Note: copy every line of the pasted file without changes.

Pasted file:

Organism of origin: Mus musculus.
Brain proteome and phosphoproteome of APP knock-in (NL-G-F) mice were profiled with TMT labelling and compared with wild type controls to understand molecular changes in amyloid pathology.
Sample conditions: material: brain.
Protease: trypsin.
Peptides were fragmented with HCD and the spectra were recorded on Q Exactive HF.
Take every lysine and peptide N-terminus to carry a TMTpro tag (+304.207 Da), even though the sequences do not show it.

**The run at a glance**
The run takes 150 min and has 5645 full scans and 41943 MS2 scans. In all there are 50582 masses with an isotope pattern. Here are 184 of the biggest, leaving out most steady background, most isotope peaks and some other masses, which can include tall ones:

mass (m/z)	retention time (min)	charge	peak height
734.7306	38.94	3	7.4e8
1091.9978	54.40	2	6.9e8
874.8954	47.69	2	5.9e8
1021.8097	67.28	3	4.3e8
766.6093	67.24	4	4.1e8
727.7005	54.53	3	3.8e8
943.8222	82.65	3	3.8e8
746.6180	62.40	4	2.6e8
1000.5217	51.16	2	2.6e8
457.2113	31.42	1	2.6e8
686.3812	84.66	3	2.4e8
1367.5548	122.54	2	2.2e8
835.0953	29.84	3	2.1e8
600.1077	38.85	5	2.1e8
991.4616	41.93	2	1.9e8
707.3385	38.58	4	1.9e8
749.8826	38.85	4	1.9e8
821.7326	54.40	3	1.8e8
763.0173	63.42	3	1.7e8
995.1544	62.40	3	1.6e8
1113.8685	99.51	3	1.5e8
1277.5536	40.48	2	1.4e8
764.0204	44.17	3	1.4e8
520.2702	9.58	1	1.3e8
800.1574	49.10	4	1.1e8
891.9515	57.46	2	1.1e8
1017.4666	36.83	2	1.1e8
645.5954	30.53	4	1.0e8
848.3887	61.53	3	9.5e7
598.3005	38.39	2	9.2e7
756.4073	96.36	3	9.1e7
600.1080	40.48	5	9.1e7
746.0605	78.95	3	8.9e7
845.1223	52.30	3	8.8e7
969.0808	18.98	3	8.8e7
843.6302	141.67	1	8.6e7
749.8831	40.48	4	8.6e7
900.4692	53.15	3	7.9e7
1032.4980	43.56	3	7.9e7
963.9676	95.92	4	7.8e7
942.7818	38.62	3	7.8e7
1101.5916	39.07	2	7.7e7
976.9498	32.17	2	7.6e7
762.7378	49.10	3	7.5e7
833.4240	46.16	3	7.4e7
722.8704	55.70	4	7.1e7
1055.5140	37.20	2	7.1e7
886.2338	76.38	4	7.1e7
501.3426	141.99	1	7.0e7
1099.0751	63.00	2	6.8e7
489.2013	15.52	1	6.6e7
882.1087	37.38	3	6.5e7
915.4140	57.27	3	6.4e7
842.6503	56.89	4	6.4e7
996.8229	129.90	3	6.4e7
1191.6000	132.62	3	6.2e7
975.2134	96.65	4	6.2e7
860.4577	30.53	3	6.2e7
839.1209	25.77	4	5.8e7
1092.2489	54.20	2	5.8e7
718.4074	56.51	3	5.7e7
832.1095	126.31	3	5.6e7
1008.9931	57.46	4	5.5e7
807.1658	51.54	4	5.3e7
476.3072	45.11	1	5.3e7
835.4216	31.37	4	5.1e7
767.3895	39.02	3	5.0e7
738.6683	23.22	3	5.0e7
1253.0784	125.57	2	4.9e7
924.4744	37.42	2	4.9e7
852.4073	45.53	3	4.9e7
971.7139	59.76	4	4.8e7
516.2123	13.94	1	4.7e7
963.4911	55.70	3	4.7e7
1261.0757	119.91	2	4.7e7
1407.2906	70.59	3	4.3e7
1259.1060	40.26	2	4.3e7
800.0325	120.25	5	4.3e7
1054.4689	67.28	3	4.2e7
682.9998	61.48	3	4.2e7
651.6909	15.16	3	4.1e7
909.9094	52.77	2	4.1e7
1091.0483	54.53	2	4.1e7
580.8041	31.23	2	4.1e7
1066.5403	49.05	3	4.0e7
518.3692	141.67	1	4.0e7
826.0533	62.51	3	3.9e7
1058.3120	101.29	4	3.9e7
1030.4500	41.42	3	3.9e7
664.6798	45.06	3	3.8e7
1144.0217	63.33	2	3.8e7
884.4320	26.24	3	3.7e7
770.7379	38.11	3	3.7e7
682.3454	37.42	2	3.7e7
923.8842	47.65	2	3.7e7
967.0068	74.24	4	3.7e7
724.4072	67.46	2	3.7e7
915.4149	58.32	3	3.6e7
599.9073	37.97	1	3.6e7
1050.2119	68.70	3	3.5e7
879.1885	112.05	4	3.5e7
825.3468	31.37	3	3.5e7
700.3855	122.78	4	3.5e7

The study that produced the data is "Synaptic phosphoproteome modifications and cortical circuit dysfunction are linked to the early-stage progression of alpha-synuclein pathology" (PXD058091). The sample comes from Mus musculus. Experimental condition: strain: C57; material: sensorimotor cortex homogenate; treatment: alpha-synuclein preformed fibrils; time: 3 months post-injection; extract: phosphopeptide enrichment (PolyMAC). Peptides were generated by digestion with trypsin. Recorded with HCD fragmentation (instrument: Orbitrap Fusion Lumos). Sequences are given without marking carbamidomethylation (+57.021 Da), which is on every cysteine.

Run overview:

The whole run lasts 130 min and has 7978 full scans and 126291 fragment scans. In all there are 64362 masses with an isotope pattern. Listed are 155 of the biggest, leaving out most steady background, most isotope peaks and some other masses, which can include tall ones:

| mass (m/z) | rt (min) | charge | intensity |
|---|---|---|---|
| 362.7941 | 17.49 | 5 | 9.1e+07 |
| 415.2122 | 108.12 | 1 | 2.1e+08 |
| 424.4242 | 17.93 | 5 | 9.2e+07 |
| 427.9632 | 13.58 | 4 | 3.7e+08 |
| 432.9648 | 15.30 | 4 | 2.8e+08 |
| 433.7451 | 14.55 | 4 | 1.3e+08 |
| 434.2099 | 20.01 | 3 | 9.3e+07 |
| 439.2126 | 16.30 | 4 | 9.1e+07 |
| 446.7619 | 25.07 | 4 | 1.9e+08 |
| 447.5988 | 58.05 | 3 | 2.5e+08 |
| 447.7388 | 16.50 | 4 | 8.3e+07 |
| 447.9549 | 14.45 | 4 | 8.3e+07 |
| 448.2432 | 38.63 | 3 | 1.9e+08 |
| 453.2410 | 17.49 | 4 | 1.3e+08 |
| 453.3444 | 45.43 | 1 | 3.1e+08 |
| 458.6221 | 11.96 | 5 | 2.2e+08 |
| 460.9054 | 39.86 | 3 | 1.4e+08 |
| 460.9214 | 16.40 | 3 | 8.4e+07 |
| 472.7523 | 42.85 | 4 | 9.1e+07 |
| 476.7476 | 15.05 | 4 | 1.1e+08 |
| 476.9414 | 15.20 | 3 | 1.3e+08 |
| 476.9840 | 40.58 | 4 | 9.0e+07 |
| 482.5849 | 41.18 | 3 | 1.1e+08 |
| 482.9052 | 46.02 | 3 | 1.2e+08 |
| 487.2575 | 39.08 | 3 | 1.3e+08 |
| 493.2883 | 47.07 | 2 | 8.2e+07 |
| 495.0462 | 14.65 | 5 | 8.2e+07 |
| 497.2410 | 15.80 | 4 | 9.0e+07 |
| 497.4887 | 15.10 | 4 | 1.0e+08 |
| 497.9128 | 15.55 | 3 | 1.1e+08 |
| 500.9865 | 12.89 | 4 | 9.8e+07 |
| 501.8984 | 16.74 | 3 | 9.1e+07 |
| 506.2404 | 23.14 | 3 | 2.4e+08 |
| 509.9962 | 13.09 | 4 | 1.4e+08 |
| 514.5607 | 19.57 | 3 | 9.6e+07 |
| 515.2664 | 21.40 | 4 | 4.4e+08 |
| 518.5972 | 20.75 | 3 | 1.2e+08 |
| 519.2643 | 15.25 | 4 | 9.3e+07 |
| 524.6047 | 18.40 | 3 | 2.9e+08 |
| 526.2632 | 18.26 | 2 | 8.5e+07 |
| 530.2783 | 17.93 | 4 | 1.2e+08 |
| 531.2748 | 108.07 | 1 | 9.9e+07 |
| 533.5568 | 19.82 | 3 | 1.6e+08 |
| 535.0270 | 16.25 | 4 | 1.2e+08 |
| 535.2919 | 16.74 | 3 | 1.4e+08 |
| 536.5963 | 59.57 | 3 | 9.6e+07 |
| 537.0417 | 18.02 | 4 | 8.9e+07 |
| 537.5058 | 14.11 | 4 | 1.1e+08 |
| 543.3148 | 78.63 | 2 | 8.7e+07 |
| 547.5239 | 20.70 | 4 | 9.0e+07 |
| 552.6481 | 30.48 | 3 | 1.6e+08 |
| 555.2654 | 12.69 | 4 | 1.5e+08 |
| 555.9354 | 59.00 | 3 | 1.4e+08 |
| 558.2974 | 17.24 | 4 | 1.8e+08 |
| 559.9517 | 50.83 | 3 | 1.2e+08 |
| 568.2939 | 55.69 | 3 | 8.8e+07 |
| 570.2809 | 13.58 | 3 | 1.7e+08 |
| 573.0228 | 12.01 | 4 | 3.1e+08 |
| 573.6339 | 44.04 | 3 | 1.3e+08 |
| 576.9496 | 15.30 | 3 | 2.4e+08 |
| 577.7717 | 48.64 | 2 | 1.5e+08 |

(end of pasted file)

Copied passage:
Organism of origin: Mus musculus.
Brain proteome and phosphoproteome of APP knock-in (NL-G-F) mice were profiled with TMT labelling and compared with wild type controls to understand molecular changes in amyloid pathology.
Sample conditions: material: brain.
Protease: trypsin.
Peptides were fragmented with HCD and the spectra were recorded on Q Exactive HF.
Take every lysine and peptide N-terminus to carry a TMTpro tag (+304.207 Da), even though the sequences do not show it.

**The run at a glance**
The run takes 150 min and has 5645 full scans and 41943 MS2 scans. In all there are 50582 masses with an isotope pattern. Here are 184 of the biggest, leaving out most steady background, most isotope peaks and some other masses, which can include tall ones:

mass (m/z)	retention time (min)	charge	peak height
734.7306	38.94	3	7.4e8
1091.9978	54.40	2	6.9e8
874.8954	47.69	2	5.9e8
1021.8097	67.28	3	4.3e8
766.6093	67.24	4	4.1e8
727.7005	54.53	3	3.8e8
943.8222	82.65	3	3.8e8
746.6180	62.40	4	2.6e8
1000.5217	51.16	2	2.6e8
457.2113	31.42	1	2.6e8
686.3812	84.66	3	2.4e8
1367.5548	122.54	2	2.2e8
835.0953	29.84	3	2.1e8
600.1077	38.85	5	2.1e8
991.4616	41.93	2	1.9e8
707.3385	38.58	4	1.9e8
749.8826	38.85	4	1.9e8
821.7326	54.40	3	1.8e8
763.0173	63.42	3	1.7e8
995.1544	62.40	3	1.6e8
1113.8685	99.51	3	1.5e8
1277.5536	40.48	2	1.4e8
764.0204	44.17	3	1.4e8
520.2702	9.58	1	1.3e8
800.1574	49.10	4	1.1e8
891.9515	57.46	2	1.1e8
1017.4666	36.83	2	1.1e8
645.5954	30.53	4	1.0e8
848.3887	61.53	3	9.5e7
598.3005	38.39	2	9.2e7
756.4073	96.36	3	9.1e7
600.1080	40.48	5	9.1e7
746.0605	78.95	3	8.9e7
845.1223	52.30	3	8.8e7
969.0808	18.98	3	8.8e7
843.6302	141.67	1	8.6e7
749.8831	40.48	4	8.6e7
900.4692	53.15	3	7.9e7
1032.4980	43.56	3	7.9e7
963.9676	95.92	4	7.8e7
942.7818	38.62	3	7.8e7
1101.5916	39.07	2	7.7e7
976.9498	32.17	2	7.6e7
762.7378	49.10	3	7.5e7
833.4240	46.16	3	7.4e7
722.8704	55.70	4	7.1e7
1055.5140	37.20	2	7.1e7
886.2338	76.38	4	7.1e7
501.3426	141.99	1	7.0e7
1099.0751	63.00	2	6.8e7
489.2013	15.52	1	6.6e7
882.1087	37.38	3	6.5e7
915.4140	57.27	3	6.4e7
842.6503	56.89	4	6.4e7
996.8229	129.90	3	6.4e7
1191.6000	132.62	3	6.2e7
975.2134	96.65	4	6.2e7
860.4577	30.53	3	6.2e7
839.1209	25.77	4	5.8e7
1092.2489	54.20	2	5.8e7
718.4074	56.51	3	5.7e7
832.1095	126.31	3	5.6e7
1008.9931	57.46	4	5.5e7
807.1658	51.54	4	5.3e7
476.3072	45.11	1	5.3e7
835.4216	31.37	4	5.1e7
767.3895	39.02	3	5.0e7
738.6683	23.22	3	5.0e7
1253.0784	125.57	2	4.9e7
924.4744	37.42	2	4.9e7
852.4073	45.53	3	4.9e7
971.7139	59.76	4	4.8e7
516.2123	13.94	1	4.7e7
963.4911	55.70	3	4.7e7
1261.0757	119.91	2	4.7e7
1407.2906	70.59	3	4.3e7
1259.1060	40.26	2	4.3e7
800.0325	120.25	5	4.3e7
1054.4689	67.28	3	4.2e7
682.9998	61.48	3	4.2e7
651.6909	15.16	3	4.1e7
909.9094	52.77	2	4.1e7
1091.0483	54.53	2	4.1e7
580.8041	31.23	2	4.1e7
1066.5403	49.05	3	4.0e7
518.3692	141.67	1	4.0e7
826.0533	62.51	3	3.9e7
1058.3120	101.29	4	3.9e7
1030.4500	41.42	3	3.9e7
664.6798	45.06	3	3.8e7
1144.0217	63.33	2	3.8e7
884.4320	26.24	3	3.7e7
770.7379	38.11	3	3.7e7
682.3454	37.42	2	3.7e7
923.8842	47.65	2	3.7e7
967.0068	74.24	4	3.7e7
724.4072	67.46	2	3.7e7
915.4149	58.32	3	3.6e7
599.9073	37.97	1	3.6e7
1050.2119	68.70	3	3.5e7
879.1885	112.05	4	3.5e7
825.3468	31.37	3	3.5e7
700.3855	122.78	4	3.5e7

The study that produced the data is "Synaptic phosphoproteome modifications and cortical circuit dysfunction are linked to the early-stage progression of alpha-synuclein pathology" (PXD058091). The sample comes from Mus musculus. Experimental condition: strain: C57; material: sensorimotor cortex homogenate; treatment: alpha-synuclein preformed fibrils; time: 3 months post-injection; extract: phosphopeptide enrichment (PolyMAC). Peptides were generated by digestion with trypsin. Recorded with HCD fragmentation (instrument: Orbitrap Fusion Lumos). Sequences are given without marking carbamidomethylation (+57.021 Da), which is on every cysteine.

Run overview:

The whole run lasts 130 min and has 7978 full scans and 126291 fragment scans. In all there are 64362 masses with an isotope pattern. Listed are 155 of the biggest, leaving out most steady background, most isotope peaks and some other masses, which can include tall ones:

| mass (m/z) | rt (min) | charge | intensity |
|---|---|---|---|
| 362.7941 | 17.49 | 5 | 9.1e+07 |
| 415.2122 | 108.12 | 1 | 2.1e+08 |
| 424.4242 | 17.93 | 5 | 9.2e+07 |
| 427.9632 | 13.58 | 4 | 3.7e+08 |
| 432.9648 | 15.30 | 4 | 2.8e+08 |
| 433.7451 | 14.55 | 4 | 1.3e+08 |
| 434.2099 | 20.01 | 3 | 9.3e+07 |
| 439.2126 | 16.30 | 4 | 9.1e+07 |
| 446.7619 | 25.07 | 4 | 1.9e+08 |
| 447.5988 | 58.05 | 3 | 2.5e+08 |
| 447.7388 | 16.50 | 4 | 8.3e+07 |
| 447.9549 | 14.45 | 4 | 8.3e+07 |
| 448.2432 | 38.63 | 3 | 1.9e+08 |
| 453.2410 | 17.49 | 4 | 1.3e+08 |
| 453.3444 | 45.43 | 1 | 3.1e+08 |
| 458.6221 | 11.96 | 5 | 2.2e+08 |
| 460.9054 | 39.86 | 3 | 1.4e+08 |
| 460.9214 | 16.40 | 3 | 8.4e+07 |
| 472.7523 | 42.85 | 4 | 9.1e+07 |
| 476.7476 | 15.05 | 4 | 1.1e+08 |
| 476.9414 | 15.20 | 3 | 1.3e+08 |
| 476.9840 | 40.58 | 4 | 9.0e+07 |
| 482.5849 | 41.18 | 3 | 1.1e+08 |
| 482.9052 | 46.02 | 3 | 1.2e+08 |
| 487.2575 | 39.08 | 3 | 1.3e+08 |
| 493.2883 | 47.07 | 2 | 8.2e+07 |
| 495.0462 | 14.65 | 5 | 8.2e+07 |
| 497.2410 | 15.80 | 4 | 9.0e+07 |
| 497.4887 | 15.10 | 4 | 1.0e+08 |
| 497.9128 | 15.55 | 3 | 1.1e+08 |
| 500.9865 | 12.89 | 4 | 9.8e+07 |
| 501.8984 | 16.74 | 3 | 9.1e+07 |
| 506.2404 | 23.14 | 3 | 2.4e+08 |
| 509.9962 | 13.09 | 4 | 1.4e+08 |
| 514.5607 | 19.57 | 3 | 9.6e+07 |
| 515.2664 | 21.40 | 4 | 4.4e+08 |
| 518.5972 | 20.75 | 3 | 1.2e+08 |
| 519.2643 | 15.25 | 4 | 9.3e+07 |
| 524.6047 | 18.40 | 3 | 2.9e+08 |
| 526.2632 | 18.26 | 2 | 8.5e+07 |
| 530.2783 | 17.93 | 4 | 1.2e+08 |
| 531.2748 | 108.07 | 1 | 9.9e+07 |
| 533.5568 | 19.82 | 3 | 1.6e+08 |
| 535.0270 | 16.25 | 4 | 1.2e+08 |
| 535.2919 | 16.74 | 3 | 1.4e+08 |
| 536.5963 | 59.57 | 3 | 9.6e+07 |
| 537.0417 | 18.02 | 4 | 8.9e+07 |
| 537.5058 | 14.11 | 4 | 1.1e+08 |
| 543.3148 | 78.63 | 2 | 8.7e+07 |
| 547.5239 | 20.70 | 4 | 9.0e+07 |
| 552.6481 | 30.48 | 3 | 1.6e+08 |
| 555.2654 | 12.69 | 4 | 1.5e+08 |
| 555.9354 | 59.00 | 3 | 1.4e+08 |
| 558.2974 | 17.24 | 4 | 1.8e+08 |
| 559.9517 | 50.83 | 3 | 1.2e+08 |
| 568.2939 | 55.69 | 3 | 8.8e+07 |
| 570.2809 | 13.58 | 3 | 1.7e+08 |
| 573.0228 | 12.01 | 4 | 3.1e+08 |
| 573.6339 | 44.04 | 3 | 1.3e+08 |
| 576.9496 | 15.30 | 3 | 2.4e+08 |
| 577.7717 | 48.64 | 2 | 1.5e+08 |